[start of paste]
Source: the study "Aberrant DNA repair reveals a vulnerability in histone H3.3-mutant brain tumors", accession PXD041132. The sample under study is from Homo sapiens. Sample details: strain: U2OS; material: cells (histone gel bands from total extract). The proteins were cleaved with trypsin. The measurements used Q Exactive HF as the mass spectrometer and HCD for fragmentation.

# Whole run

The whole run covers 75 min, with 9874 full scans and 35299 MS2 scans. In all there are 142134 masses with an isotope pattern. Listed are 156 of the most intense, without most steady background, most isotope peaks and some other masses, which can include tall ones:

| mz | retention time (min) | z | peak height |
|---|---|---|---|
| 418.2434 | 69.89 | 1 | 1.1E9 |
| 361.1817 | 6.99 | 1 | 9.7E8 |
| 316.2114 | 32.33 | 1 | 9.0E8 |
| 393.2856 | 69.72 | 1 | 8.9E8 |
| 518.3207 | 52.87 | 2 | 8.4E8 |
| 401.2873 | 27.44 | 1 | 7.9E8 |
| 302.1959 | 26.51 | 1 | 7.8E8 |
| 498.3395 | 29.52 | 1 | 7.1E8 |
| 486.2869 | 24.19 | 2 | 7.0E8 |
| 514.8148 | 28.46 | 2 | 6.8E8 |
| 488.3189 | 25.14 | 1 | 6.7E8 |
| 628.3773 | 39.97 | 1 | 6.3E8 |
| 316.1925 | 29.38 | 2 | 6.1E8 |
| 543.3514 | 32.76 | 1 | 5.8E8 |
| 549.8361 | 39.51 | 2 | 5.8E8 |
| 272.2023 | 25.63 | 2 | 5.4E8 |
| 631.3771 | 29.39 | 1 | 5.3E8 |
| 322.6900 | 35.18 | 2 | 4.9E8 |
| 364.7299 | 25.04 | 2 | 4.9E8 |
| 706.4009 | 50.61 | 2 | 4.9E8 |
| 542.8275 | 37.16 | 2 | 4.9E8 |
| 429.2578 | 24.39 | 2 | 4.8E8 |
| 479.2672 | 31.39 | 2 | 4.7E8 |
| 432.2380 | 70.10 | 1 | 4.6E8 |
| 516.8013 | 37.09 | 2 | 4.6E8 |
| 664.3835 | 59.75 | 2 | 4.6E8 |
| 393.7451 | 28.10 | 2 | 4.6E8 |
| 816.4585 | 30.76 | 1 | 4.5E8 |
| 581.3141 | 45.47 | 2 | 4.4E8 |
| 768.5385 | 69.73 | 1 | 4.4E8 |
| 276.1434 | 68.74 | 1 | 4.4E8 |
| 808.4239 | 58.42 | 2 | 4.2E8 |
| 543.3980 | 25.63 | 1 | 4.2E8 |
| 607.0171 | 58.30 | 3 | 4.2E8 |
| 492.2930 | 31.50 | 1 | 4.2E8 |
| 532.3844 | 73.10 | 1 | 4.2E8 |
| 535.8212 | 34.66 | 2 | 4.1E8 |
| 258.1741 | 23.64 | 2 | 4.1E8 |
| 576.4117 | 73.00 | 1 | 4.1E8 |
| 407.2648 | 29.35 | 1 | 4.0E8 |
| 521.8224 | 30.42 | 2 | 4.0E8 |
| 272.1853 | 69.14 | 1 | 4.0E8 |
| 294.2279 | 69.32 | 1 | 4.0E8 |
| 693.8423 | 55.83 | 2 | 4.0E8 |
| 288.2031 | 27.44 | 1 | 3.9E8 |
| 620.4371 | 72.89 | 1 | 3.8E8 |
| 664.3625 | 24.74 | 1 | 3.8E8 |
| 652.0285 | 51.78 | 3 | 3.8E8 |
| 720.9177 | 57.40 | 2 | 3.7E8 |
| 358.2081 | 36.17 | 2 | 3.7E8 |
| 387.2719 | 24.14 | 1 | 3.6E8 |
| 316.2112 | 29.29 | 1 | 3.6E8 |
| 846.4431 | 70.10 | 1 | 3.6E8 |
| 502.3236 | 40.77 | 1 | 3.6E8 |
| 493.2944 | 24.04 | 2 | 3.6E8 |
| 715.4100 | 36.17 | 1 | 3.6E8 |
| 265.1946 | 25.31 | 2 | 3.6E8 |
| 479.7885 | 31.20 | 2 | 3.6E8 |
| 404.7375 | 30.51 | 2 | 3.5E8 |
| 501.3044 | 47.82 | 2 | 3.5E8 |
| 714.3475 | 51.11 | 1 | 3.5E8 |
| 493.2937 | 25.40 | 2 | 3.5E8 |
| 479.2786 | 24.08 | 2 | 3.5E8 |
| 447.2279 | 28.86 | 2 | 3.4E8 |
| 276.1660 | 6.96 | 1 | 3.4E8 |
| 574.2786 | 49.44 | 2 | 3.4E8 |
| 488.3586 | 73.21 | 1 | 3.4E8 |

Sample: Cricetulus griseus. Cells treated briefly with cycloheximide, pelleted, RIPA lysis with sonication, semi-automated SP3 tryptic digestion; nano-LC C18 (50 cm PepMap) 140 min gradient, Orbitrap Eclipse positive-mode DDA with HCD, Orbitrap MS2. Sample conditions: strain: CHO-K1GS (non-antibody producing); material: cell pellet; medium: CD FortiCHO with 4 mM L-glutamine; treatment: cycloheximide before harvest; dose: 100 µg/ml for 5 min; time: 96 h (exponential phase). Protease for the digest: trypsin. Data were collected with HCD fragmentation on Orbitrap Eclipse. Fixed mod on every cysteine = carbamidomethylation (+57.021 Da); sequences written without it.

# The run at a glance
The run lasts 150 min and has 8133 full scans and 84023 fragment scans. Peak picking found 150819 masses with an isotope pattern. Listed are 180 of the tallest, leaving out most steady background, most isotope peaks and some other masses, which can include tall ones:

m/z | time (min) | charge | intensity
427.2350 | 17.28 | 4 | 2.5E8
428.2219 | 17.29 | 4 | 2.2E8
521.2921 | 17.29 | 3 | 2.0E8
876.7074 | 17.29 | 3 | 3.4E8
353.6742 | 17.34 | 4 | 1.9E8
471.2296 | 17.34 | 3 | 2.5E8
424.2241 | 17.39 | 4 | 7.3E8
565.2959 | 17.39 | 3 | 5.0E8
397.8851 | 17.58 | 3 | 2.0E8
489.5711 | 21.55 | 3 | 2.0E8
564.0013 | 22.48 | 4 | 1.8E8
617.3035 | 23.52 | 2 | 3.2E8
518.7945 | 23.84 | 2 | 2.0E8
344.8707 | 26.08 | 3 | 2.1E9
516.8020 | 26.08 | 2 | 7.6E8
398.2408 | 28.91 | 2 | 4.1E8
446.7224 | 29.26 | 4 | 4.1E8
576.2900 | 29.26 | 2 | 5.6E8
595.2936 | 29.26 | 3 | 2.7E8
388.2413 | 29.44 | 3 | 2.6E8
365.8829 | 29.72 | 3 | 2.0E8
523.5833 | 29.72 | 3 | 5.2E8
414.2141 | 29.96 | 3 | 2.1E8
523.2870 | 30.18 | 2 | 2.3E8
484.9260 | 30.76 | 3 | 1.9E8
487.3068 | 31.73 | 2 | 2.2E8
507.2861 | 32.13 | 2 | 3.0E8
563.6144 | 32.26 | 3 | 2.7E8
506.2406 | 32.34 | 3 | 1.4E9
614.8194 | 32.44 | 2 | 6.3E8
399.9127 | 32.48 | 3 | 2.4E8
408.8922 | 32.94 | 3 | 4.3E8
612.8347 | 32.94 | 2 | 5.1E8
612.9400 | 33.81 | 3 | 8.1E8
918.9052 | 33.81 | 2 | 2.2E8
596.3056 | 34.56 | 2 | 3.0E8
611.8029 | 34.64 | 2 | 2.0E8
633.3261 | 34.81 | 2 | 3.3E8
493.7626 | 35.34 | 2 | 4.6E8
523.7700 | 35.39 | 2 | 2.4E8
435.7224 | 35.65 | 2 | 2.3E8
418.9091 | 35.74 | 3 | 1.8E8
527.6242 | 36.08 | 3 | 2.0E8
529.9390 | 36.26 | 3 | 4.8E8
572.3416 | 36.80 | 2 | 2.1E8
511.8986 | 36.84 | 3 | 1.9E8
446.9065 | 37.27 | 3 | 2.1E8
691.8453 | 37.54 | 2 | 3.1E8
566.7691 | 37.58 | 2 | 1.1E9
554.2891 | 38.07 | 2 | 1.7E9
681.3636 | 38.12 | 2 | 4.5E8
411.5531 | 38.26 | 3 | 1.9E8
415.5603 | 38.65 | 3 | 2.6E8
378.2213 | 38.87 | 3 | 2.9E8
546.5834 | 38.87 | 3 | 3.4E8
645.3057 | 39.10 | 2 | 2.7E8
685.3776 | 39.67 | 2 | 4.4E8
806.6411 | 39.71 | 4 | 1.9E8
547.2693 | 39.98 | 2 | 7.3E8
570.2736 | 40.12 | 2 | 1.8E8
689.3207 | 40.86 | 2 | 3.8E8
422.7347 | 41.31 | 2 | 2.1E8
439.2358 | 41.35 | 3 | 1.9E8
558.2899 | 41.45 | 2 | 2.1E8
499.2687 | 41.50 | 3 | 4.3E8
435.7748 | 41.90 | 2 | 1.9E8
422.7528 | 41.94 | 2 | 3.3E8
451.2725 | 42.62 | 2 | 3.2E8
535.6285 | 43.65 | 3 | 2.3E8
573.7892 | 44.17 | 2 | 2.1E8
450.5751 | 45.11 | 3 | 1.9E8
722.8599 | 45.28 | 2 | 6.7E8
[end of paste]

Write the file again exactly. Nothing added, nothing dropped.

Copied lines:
Source: the study "Aberrant DNA repair reveals a vulnerability in histone H3.3-mutant brain tumors", accession PXD041132. The sample under study is from Homo sapiens. Sample details: strain: U2OS; material: cells (histone gel bands from total extract). The proteins were cleaved with trypsin. The measurements used Q Exactive HF as the mass spectrometer and HCD for fragmentation.

# Whole run

The whole run covers 75 min, with 9874 full scans and 35299 MS2 scans. In all there are 142134 masses with an isotope pattern. Listed are 156 of the most intense, without most steady background, most isotope peaks and some other masses, which can include tall ones:

| mz | retention time (min) | z | peak height |
|---|---|---|---|
| 418.2434 | 69.89 | 1 | 1.1E9 |
| 361.1817 | 6.99 | 1 | 9.7E8 |
| 316.2114 | 32.33 | 1 | 9.0E8 |
| 393.2856 | 69.72 | 1 | 8.9E8 |
| 518.3207 | 52.87 | 2 | 8.4E8 |
| 401.2873 | 27.44 | 1 | 7.9E8 |
| 302.1959 | 26.51 | 1 | 7.8E8 |
| 498.3395 | 29.52 | 1 | 7.1E8 |
| 486.2869 | 24.19 | 2 | 7.0E8 |
| 514.8148 | 28.46 | 2 | 6.8E8 |
| 488.3189 | 25.14 | 1 | 6.7E8 |
| 628.3773 | 39.97 | 1 | 6.3E8 |
| 316.1925 | 29.38 | 2 | 6.1E8 |
| 543.3514 | 32.76 | 1 | 5.8E8 |
| 549.8361 | 39.51 | 2 | 5.8E8 |
| 272.2023 | 25.63 | 2 | 5.4E8 |
| 631.3771 | 29.39 | 1 | 5.3E8 |
| 322.6900 | 35.18 | 2 | 4.9E8 |
| 364.7299 | 25.04 | 2 | 4.9E8 |
| 706.4009 | 50.61 | 2 | 4.9E8 |
| 542.8275 | 37.16 | 2 | 4.9E8 |
| 429.2578 | 24.39 | 2 | 4.8E8 |
| 479.2672 | 31.39 | 2 | 4.7E8 |
| 432.2380 | 70.10 | 1 | 4.6E8 |
| 516.8013 | 37.09 | 2 | 4.6E8 |
| 664.3835 | 59.75 | 2 | 4.6E8 |
| 393.7451 | 28.10 | 2 | 4.6E8 |
| 816.4585 | 30.76 | 1 | 4.5E8 |
| 581.3141 | 45.47 | 2 | 4.4E8 |
| 768.5385 | 69.73 | 1 | 4.4E8 |
| 276.1434 | 68.74 | 1 | 4.4E8 |
| 808.4239 | 58.42 | 2 | 4.2E8 |
| 543.3980 | 25.63 | 1 | 4.2E8 |
| 607.0171 | 58.30 | 3 | 4.2E8 |
| 492.2930 | 31.50 | 1 | 4.2E8 |
| 532.3844 | 73.10 | 1 | 4.2E8 |
| 535.8212 | 34.66 | 2 | 4.1E8 |
| 258.1741 | 23.64 | 2 | 4.1E8 |
| 576.4117 | 73.00 | 1 | 4.1E8 |
| 407.2648 | 29.35 | 1 | 4.0E8 |
| 521.8224 | 30.42 | 2 | 4.0E8 |
| 272.1853 | 69.14 | 1 | 4.0E8 |
| 294.2279 | 69.32 | 1 | 4.0E8 |
| 693.8423 | 55.83 | 2 | 4.0E8 |
| 288.2031 | 27.44 | 1 | 3.9E8 |
| 620.4371 | 72.89 | 1 | 3.8E8 |
| 664.3625 | 24.74 | 1 | 3.8E8 |
| 652.0285 | 51.78 | 3 | 3.8E8 |
| 720.9177 | 57.40 | 2 | 3.7E8 |
| 358.2081 | 36.17 | 2 | 3.7E8 |
| 387.2719 | 24.14 | 1 | 3.6E8 |
| 316.2112 | 29.29 | 1 | 3.6E8 |
| 846.4431 | 70.10 | 1 | 3.6E8 |
| 502.3236 | 40.77 | 1 | 3.6E8 |
| 493.2944 | 24.04 | 2 | 3.6E8 |
| 715.4100 | 36.17 | 1 | 3.6E8 |
| 265.1946 | 25.31 | 2 | 3.6E8 |
| 479.7885 | 31.20 | 2 | 3.6E8 |
| 404.7375 | 30.51 | 2 | 3.5E8 |
| 501.3044 | 47.82 | 2 | 3.5E8 |
| 714.3475 | 51.11 | 1 | 3.5E8 |
| 493.2937 | 25.40 | 2 | 3.5E8 |
| 479.2786 | 24.08 | 2 | 3.5E8 |
| 447.2279 | 28.86 | 2 | 3.4E8 |
| 276.1660 | 6.96 | 1 | 3.4E8 |
| 574.2786 | 49.44 | 2 | 3.4E8 |
| 488.3586 | 73.21 | 1 | 3.4E8 |

Sample: Cricetulus griseus. Cells treated briefly with cycloheximide, pelleted, RIPA lysis with sonication, semi-automated SP3 tryptic digestion; nano-LC C18 (50 cm PepMap) 140 min gradient, Orbitrap Eclipse positive-mode DDA with HCD, Orbitrap MS2. Sample conditions: strain: CHO-K1GS (non-antibody producing); material: cell pellet; medium: CD FortiCHO with 4 mM L-glutamine; treatment: cycloheximide before harvest; dose: 100 µg/ml for 5 min; time: 96 h (exponential phase). Protease for the digest: trypsin. Data were collected with HCD fragmentation on Orbitrap Eclipse. Fixed mod on every cysteine = carbamidomethylation (+57.021 Da); sequences written without it.

# The run at a glance
The run lasts 150 min and has 8133 full scans and 84023 fragment scans. Peak picking found 150819 masses with an isotope pattern. Listed are 180 of the tallest, leaving out most steady background, most isotope peaks and some other masses, which can include tall ones:

m/z | time (min) | charge | intensity
427.2350 | 17.28 | 4 | 2.5E8
428.2219 | 17.29 | 4 | 2.2E8
521.2921 | 17.29 | 3 | 2.0E8
876.7074 | 17.29 | 3 | 3.4E8
353.6742 | 17.34 | 4 | 1.9E8
471.2296 | 17.34 | 3 | 2.5E8
424.2241 | 17.39 | 4 | 7.3E8
565.2959 | 17.39 | 3 | 5.0E8
397.8851 | 17.58 | 3 | 2.0E8
489.5711 | 21.55 | 3 | 2.0E8
564.0013 | 22.48 | 4 | 1.8E8
617.3035 | 23.52 | 2 | 3.2E8
518.7945 | 23.84 | 2 | 2.0E8
344.8707 | 26.08 | 3 | 2.1E9
516.8020 | 26.08 | 2 | 7.6E8
398.2408 | 28.91 | 2 | 4.1E8
446.7224 | 29.26 | 4 | 4.1E8
576.2900 | 29.26 | 2 | 5.6E8
595.2936 | 29.26 | 3 | 2.7E8
388.2413 | 29.44 | 3 | 2.6E8
365.8829 | 29.72 | 3 | 2.0E8
523.5833 | 29.72 | 3 | 5.2E8
414.2141 | 29.96 | 3 | 2.1E8
523.2870 | 30.18 | 2 | 2.3E8
484.9260 | 30.76 | 3 | 1.9E8
487.3068 | 31.73 | 2 | 2.2E8
507.2861 | 32.13 | 2 | 3.0E8
563.6144 | 32.26 | 3 | 2.7E8
506.2406 | 32.34 | 3 | 1.4E9
614.8194 | 32.44 | 2 | 6.3E8
399.9127 | 32.48 | 3 | 2.4E8
408.8922 | 32.94 | 3 | 4.3E8
612.8347 | 32.94 | 2 | 5.1E8
612.9400 | 33.81 | 3 | 8.1E8
918.9052 | 33.81 | 2 | 2.2E8
596.3056 | 34.56 | 2 | 3.0E8
611.8029 | 34.64 | 2 | 2.0E8
633.3261 | 34.81 | 2 | 3.3E8
493.7626 | 35.34 | 2 | 4.6E8
523.7700 | 35.39 | 2 | 2.4E8
435.7224 | 35.65 | 2 | 2.3E8
418.9091 | 35.74 | 3 | 1.8E8
527.6242 | 36.08 | 3 | 2.0E8
529.9390 | 36.26 | 3 | 4.8E8
572.3416 | 36.80 | 2 | 2.1E8
511.8986 | 36.84 | 3 | 1.9E8
446.9065 | 37.27 | 3 | 2.1E8
691.8453 | 37.54 | 2 | 3.1E8
566.7691 | 37.58 | 2 | 1.1E9
554.2891 | 38.07 | 2 | 1.7E9
681.3636 | 38.12 | 2 | 4.5E8
411.5531 | 38.26 | 3 | 1.9E8
415.5603 | 38.65 | 3 | 2.6E8
378.2213 | 38.87 | 3 | 2.9E8
546.5834 | 38.87 | 3 | 3.4E8
645.3057 | 39.10 | 2 | 2.7E8
685.3776 | 39.67 | 2 | 4.4E8
806.6411 | 39.71 | 4 | 1.9E8
547.2693 | 39.98 | 2 | 7.3E8
570.2736 | 40.12 | 2 | 1.8E8
689.3207 | 40.86 | 2 | 3.8E8
422.7347 | 41.31 | 2 | 2.1E8
439.2358 | 41.35 | 3 | 1.9E8
558.2899 | 41.45 | 2 | 2.1E8
499.2687 | 41.50 | 3 | 4.3E8
435.7748 | 41.90 | 2 | 1.9E8
422.7528 | 41.94 | 2 | 3.3E8
451.2725 | 42.62 | 2 | 3.2E8
535.6285 | 43.65 | 3 | 2.3E8
573.7892 | 44.17 | 2 | 2.1E8
450.5751 | 45.11 | 3 | 1.9E8
722.8599 | 45.28 | 2 | 6.7E8